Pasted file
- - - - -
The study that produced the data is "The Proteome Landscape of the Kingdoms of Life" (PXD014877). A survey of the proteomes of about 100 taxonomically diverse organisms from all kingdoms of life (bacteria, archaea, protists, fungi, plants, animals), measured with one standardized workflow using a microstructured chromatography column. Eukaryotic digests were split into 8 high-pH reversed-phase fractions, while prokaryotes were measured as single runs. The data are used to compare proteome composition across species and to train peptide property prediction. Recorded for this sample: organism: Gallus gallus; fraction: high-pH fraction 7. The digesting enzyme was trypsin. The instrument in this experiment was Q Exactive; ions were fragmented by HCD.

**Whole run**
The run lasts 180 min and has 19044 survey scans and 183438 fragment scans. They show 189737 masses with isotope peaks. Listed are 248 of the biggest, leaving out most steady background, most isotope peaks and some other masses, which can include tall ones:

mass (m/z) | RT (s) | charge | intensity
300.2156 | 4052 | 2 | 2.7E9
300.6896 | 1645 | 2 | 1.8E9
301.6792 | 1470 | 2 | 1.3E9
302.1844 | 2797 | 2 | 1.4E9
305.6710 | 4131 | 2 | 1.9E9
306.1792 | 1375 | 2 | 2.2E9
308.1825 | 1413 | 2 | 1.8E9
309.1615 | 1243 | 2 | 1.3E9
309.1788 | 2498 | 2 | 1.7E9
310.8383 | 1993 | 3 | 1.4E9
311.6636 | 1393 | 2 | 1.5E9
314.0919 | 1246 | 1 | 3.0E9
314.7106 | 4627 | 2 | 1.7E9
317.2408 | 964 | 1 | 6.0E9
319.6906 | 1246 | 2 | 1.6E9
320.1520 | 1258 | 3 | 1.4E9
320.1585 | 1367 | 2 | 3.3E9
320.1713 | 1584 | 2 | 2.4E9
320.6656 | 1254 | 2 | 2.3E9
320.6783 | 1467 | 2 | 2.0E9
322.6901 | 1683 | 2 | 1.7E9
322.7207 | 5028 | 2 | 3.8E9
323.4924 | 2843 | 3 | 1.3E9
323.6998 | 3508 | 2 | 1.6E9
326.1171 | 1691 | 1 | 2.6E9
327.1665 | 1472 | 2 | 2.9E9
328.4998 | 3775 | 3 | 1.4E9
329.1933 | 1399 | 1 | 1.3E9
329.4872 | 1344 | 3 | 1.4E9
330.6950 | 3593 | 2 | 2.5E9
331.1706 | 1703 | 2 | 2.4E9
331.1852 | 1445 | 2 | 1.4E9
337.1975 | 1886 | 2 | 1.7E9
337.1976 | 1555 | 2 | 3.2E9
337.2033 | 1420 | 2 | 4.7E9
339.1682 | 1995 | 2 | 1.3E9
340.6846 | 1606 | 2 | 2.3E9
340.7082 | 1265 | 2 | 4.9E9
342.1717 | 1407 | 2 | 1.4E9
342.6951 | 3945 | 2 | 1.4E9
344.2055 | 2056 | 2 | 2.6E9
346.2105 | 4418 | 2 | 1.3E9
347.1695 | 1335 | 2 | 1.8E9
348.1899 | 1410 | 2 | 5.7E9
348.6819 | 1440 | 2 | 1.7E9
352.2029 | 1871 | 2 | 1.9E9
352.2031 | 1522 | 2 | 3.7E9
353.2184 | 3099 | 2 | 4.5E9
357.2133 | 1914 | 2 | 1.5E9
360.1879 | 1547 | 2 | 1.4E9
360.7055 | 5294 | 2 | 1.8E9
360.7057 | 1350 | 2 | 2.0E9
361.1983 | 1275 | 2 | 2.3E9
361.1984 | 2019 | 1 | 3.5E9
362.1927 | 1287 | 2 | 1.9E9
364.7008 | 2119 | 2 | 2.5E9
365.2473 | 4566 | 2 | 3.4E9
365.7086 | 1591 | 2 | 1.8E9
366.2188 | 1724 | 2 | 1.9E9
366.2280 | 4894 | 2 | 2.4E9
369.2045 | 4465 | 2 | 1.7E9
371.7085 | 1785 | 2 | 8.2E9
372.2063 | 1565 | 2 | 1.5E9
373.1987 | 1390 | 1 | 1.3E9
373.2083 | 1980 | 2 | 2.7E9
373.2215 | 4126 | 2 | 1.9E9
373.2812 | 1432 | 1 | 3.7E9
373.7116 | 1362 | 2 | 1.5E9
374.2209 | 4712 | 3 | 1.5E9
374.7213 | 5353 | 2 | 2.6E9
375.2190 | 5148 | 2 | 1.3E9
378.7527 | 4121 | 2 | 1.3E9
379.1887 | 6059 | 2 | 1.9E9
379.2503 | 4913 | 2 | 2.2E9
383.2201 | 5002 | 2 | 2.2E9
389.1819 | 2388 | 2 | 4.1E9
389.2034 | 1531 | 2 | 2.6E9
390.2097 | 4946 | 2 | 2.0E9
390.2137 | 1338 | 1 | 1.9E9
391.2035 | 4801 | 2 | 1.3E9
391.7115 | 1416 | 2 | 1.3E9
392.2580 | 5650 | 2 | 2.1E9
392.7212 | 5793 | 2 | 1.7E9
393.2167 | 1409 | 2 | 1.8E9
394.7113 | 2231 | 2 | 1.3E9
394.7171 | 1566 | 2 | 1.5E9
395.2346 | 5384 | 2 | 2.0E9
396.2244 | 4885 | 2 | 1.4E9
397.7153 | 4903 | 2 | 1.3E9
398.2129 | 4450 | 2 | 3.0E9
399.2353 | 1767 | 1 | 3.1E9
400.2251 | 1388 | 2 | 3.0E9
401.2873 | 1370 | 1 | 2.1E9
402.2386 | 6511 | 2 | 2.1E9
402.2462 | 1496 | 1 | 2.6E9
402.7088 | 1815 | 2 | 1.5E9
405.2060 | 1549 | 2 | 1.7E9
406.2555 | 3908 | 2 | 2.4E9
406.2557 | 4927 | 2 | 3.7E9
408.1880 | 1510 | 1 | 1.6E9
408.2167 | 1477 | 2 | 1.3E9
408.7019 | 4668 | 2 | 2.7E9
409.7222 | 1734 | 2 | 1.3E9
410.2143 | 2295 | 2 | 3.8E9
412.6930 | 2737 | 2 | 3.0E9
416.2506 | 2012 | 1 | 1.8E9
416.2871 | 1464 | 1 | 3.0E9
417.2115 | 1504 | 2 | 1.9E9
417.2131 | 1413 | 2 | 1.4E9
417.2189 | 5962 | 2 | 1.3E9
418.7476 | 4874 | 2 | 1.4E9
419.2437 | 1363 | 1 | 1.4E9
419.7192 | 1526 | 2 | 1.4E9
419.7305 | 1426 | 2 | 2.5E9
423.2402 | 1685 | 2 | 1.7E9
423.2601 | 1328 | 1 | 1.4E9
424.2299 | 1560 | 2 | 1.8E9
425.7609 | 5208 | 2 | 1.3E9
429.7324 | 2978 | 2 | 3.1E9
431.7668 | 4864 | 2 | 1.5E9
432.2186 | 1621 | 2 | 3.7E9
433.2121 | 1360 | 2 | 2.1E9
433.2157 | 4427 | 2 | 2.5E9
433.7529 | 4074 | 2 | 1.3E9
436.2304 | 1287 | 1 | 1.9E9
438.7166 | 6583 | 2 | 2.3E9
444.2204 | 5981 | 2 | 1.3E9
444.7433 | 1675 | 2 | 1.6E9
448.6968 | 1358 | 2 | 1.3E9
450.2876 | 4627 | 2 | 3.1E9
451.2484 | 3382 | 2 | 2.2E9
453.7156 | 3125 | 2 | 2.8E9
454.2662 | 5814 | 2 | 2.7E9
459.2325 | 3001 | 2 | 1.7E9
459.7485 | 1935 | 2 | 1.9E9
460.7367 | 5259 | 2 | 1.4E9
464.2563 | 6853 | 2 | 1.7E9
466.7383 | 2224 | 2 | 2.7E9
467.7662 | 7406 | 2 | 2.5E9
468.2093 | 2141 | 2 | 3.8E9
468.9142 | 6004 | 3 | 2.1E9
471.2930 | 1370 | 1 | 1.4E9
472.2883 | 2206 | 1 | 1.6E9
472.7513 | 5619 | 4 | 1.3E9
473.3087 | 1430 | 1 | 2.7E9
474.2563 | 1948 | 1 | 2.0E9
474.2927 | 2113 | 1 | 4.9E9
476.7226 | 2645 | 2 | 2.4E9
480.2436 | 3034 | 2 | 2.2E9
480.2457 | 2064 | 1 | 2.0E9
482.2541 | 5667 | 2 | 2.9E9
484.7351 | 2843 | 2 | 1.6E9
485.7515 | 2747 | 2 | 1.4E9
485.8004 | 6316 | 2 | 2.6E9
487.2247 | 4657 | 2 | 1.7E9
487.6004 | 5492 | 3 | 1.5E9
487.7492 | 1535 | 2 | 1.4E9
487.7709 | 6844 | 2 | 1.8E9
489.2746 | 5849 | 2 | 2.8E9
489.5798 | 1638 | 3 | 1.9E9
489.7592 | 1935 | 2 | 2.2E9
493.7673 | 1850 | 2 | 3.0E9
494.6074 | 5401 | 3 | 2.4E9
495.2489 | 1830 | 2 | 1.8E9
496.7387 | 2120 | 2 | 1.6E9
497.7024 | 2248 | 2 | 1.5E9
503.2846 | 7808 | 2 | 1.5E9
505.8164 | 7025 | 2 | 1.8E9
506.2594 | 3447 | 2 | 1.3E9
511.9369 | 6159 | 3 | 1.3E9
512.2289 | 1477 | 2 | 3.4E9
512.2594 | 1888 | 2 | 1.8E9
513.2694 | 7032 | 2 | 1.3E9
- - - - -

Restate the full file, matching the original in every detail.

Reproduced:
The study that produced the data is "The Proteome Landscape of the Kingdoms of Life" (PXD014877). A survey of the proteomes of about 100 taxonomically diverse organisms from all kingdoms of life (bacteria, archaea, protists, fungi, plants, animals), measured with one standardized workflow using a microstructured chromatography column. Eukaryotic digests were split into 8 high-pH reversed-phase fractions, while prokaryotes were measured as single runs. The data are used to compare proteome composition across species and to train peptide property prediction. Recorded for this sample: organism: Gallus gallus; fraction: high-pH fraction 7. The digesting enzyme was trypsin. The instrument in this experiment was Q Exactive; ions were fragmented by HCD.

**Whole run**
The run lasts 180 min and has 19044 survey scans and 183438 fragment scans. They show 189737 masses with isotope peaks. Listed are 248 of the biggest, leaving out most steady background, most isotope peaks and some other masses, which can include tall ones:

mass (m/z) | RT (s) | charge | intensity
300.2156 | 4052 | 2 | 2.7E9
300.6896 | 1645 | 2 | 1.8E9
301.6792 | 1470 | 2 | 1.3E9
302.1844 | 2797 | 2 | 1.4E9
305.6710 | 4131 | 2 | 1.9E9
306.1792 | 1375 | 2 | 2.2E9
308.1825 | 1413 | 2 | 1.8E9
309.1615 | 1243 | 2 | 1.3E9
309.1788 | 2498 | 2 | 1.7E9
310.8383 | 1993 | 3 | 1.4E9
311.6636 | 1393 | 2 | 1.5E9
314.0919 | 1246 | 1 | 3.0E9
314.7106 | 4627 | 2 | 1.7E9
317.2408 | 964 | 1 | 6.0E9
319.6906 | 1246 | 2 | 1.6E9
320.1520 | 1258 | 3 | 1.4E9
320.1585 | 1367 | 2 | 3.3E9
320.1713 | 1584 | 2 | 2.4E9
320.6656 | 1254 | 2 | 2.3E9
320.6783 | 1467 | 2 | 2.0E9
322.6901 | 1683 | 2 | 1.7E9
322.7207 | 5028 | 2 | 3.8E9
323.4924 | 2843 | 3 | 1.3E9
323.6998 | 3508 | 2 | 1.6E9
326.1171 | 1691 | 1 | 2.6E9
327.1665 | 1472 | 2 | 2.9E9
328.4998 | 3775 | 3 | 1.4E9
329.1933 | 1399 | 1 | 1.3E9
329.4872 | 1344 | 3 | 1.4E9
330.6950 | 3593 | 2 | 2.5E9
331.1706 | 1703 | 2 | 2.4E9
331.1852 | 1445 | 2 | 1.4E9
337.1975 | 1886 | 2 | 1.7E9
337.1976 | 1555 | 2 | 3.2E9
337.2033 | 1420 | 2 | 4.7E9
339.1682 | 1995 | 2 | 1.3E9
340.6846 | 1606 | 2 | 2.3E9
340.7082 | 1265 | 2 | 4.9E9
342.1717 | 1407 | 2 | 1.4E9
342.6951 | 3945 | 2 | 1.4E9
344.2055 | 2056 | 2 | 2.6E9
346.2105 | 4418 | 2 | 1.3E9
347.1695 | 1335 | 2 | 1.8E9
348.1899 | 1410 | 2 | 5.7E9
348.6819 | 1440 | 2 | 1.7E9
352.2029 | 1871 | 2 | 1.9E9
352.2031 | 1522 | 2 | 3.7E9
353.2184 | 3099 | 2 | 4.5E9
357.2133 | 1914 | 2 | 1.5E9
360.1879 | 1547 | 2 | 1.4E9
360.7055 | 5294 | 2 | 1.8E9
360.7057 | 1350 | 2 | 2.0E9
361.1983 | 1275 | 2 | 2.3E9
361.1984 | 2019 | 1 | 3.5E9
362.1927 | 1287 | 2 | 1.9E9
364.7008 | 2119 | 2 | 2.5E9
365.2473 | 4566 | 2 | 3.4E9
365.7086 | 1591 | 2 | 1.8E9
366.2188 | 1724 | 2 | 1.9E9
366.2280 | 4894 | 2 | 2.4E9
369.2045 | 4465 | 2 | 1.7E9
371.7085 | 1785 | 2 | 8.2E9
372.2063 | 1565 | 2 | 1.5E9
373.1987 | 1390 | 1 | 1.3E9
373.2083 | 1980 | 2 | 2.7E9
373.2215 | 4126 | 2 | 1.9E9
373.2812 | 1432 | 1 | 3.7E9
373.7116 | 1362 | 2 | 1.5E9
374.2209 | 4712 | 3 | 1.5E9
374.7213 | 5353 | 2 | 2.6E9
375.2190 | 5148 | 2 | 1.3E9
378.7527 | 4121 | 2 | 1.3E9
379.1887 | 6059 | 2 | 1.9E9
379.2503 | 4913 | 2 | 2.2E9
383.2201 | 5002 | 2 | 2.2E9
389.1819 | 2388 | 2 | 4.1E9
389.2034 | 1531 | 2 | 2.6E9
390.2097 | 4946 | 2 | 2.0E9
390.2137 | 1338 | 1 | 1.9E9
391.2035 | 4801 | 2 | 1.3E9
391.7115 | 1416 | 2 | 1.3E9
392.2580 | 5650 | 2 | 2.1E9
392.7212 | 5793 | 2 | 1.7E9
393.2167 | 1409 | 2 | 1.8E9
394.7113 | 2231 | 2 | 1.3E9
394.7171 | 1566 | 2 | 1.5E9
395.2346 | 5384 | 2 | 2.0E9
396.2244 | 4885 | 2 | 1.4E9
397.7153 | 4903 | 2 | 1.3E9
398.2129 | 4450 | 2 | 3.0E9
399.2353 | 1767 | 1 | 3.1E9
400.2251 | 1388 | 2 | 3.0E9
401.2873 | 1370 | 1 | 2.1E9
402.2386 | 6511 | 2 | 2.1E9
402.2462 | 1496 | 1 | 2.6E9
402.7088 | 1815 | 2 | 1.5E9
405.2060 | 1549 | 2 | 1.7E9
406.2555 | 3908 | 2 | 2.4E9
406.2557 | 4927 | 2 | 3.7E9
408.1880 | 1510 | 1 | 1.6E9
408.2167 | 1477 | 2 | 1.3E9
408.7019 | 4668 | 2 | 2.7E9
409.7222 | 1734 | 2 | 1.3E9
410.2143 | 2295 | 2 | 3.8E9
412.6930 | 2737 | 2 | 3.0E9
416.2506 | 2012 | 1 | 1.8E9
416.2871 | 1464 | 1 | 3.0E9
417.2115 | 1504 | 2 | 1.9E9
417.2131 | 1413 | 2 | 1.4E9
417.2189 | 5962 | 2 | 1.3E9
418.7476 | 4874 | 2 | 1.4E9
419.2437 | 1363 | 1 | 1.4E9
419.7192 | 1526 | 2 | 1.4E9
419.7305 | 1426 | 2 | 2.5E9
423.2402 | 1685 | 2 | 1.7E9
423.2601 | 1328 | 1 | 1.4E9
424.2299 | 1560 | 2 | 1.8E9
425.7609 | 5208 | 2 | 1.3E9
429.7324 | 2978 | 2 | 3.1E9
431.7668 | 4864 | 2 | 1.5E9
432.2186 | 1621 | 2 | 3.7E9
433.2121 | 1360 | 2 | 2.1E9
433.2157 | 4427 | 2 | 2.5E9
433.7529 | 4074 | 2 | 1.3E9
436.2304 | 1287 | 1 | 1.9E9
438.7166 | 6583 | 2 | 2.3E9
444.2204 | 5981 | 2 | 1.3E9
444.7433 | 1675 | 2 | 1.6E9
448.6968 | 1358 | 2 | 1.3E9
450.2876 | 4627 | 2 | 3.1E9
451.2484 | 3382 | 2 | 2.2E9
453.7156 | 3125 | 2 | 2.8E9
454.2662 | 5814 | 2 | 2.7E9
459.2325 | 3001 | 2 | 1.7E9
459.7485 | 1935 | 2 | 1.9E9
460.7367 | 5259 | 2 | 1.4E9
464.2563 | 6853 | 2 | 1.7E9
466.7383 | 2224 | 2 | 2.7E9
467.7662 | 7406 | 2 | 2.5E9
468.2093 | 2141 | 2 | 3.8E9
468.9142 | 6004 | 3 | 2.1E9
471.2930 | 1370 | 1 | 1.4E9
472.2883 | 2206 | 1 | 1.6E9
472.7513 | 5619 | 4 | 1.3E9
473.3087 | 1430 | 1 | 2.7E9
474.2563 | 1948 | 1 | 2.0E9
474.2927 | 2113 | 1 | 4.9E9
476.7226 | 2645 | 2 | 2.4E9
480.2436 | 3034 | 2 | 2.2E9
480.2457 | 2064 | 1 | 2.0E9
482.2541 | 5667 | 2 | 2.9E9
484.7351 | 2843 | 2 | 1.6E9
485.7515 | 2747 | 2 | 1.4E9
485.8004 | 6316 | 2 | 2.6E9
487.2247 | 4657 | 2 | 1.7E9
487.6004 | 5492 | 3 | 1.5E9
487.7492 | 1535 | 2 | 1.4E9
487.7709 | 6844 | 2 | 1.8E9
489.2746 | 5849 | 2 | 2.8E9
489.5798 | 1638 | 3 | 1.9E9
489.7592 | 1935 | 2 | 2.2E9
493.7673 | 1850 | 2 | 3.0E9
494.6074 | 5401 | 3 | 2.4E9
495.2489 | 1830 | 2 | 1.8E9
496.7387 | 2120 | 2 | 1.6E9
497.7024 | 2248 | 2 | 1.5E9
503.2846 | 7808 | 2 | 1.5E9
505.8164 | 7025 | 2 | 1.8E9
506.2594 | 3447 | 2 | 1.3E9
511.9369 | 6159 | 3 | 1.3E9
512.2289 | 1477 | 2 | 3.4E9
512.2594 | 1888 | 2 | 1.8E9
513.2694 | 7032 | 2 | 1.3E9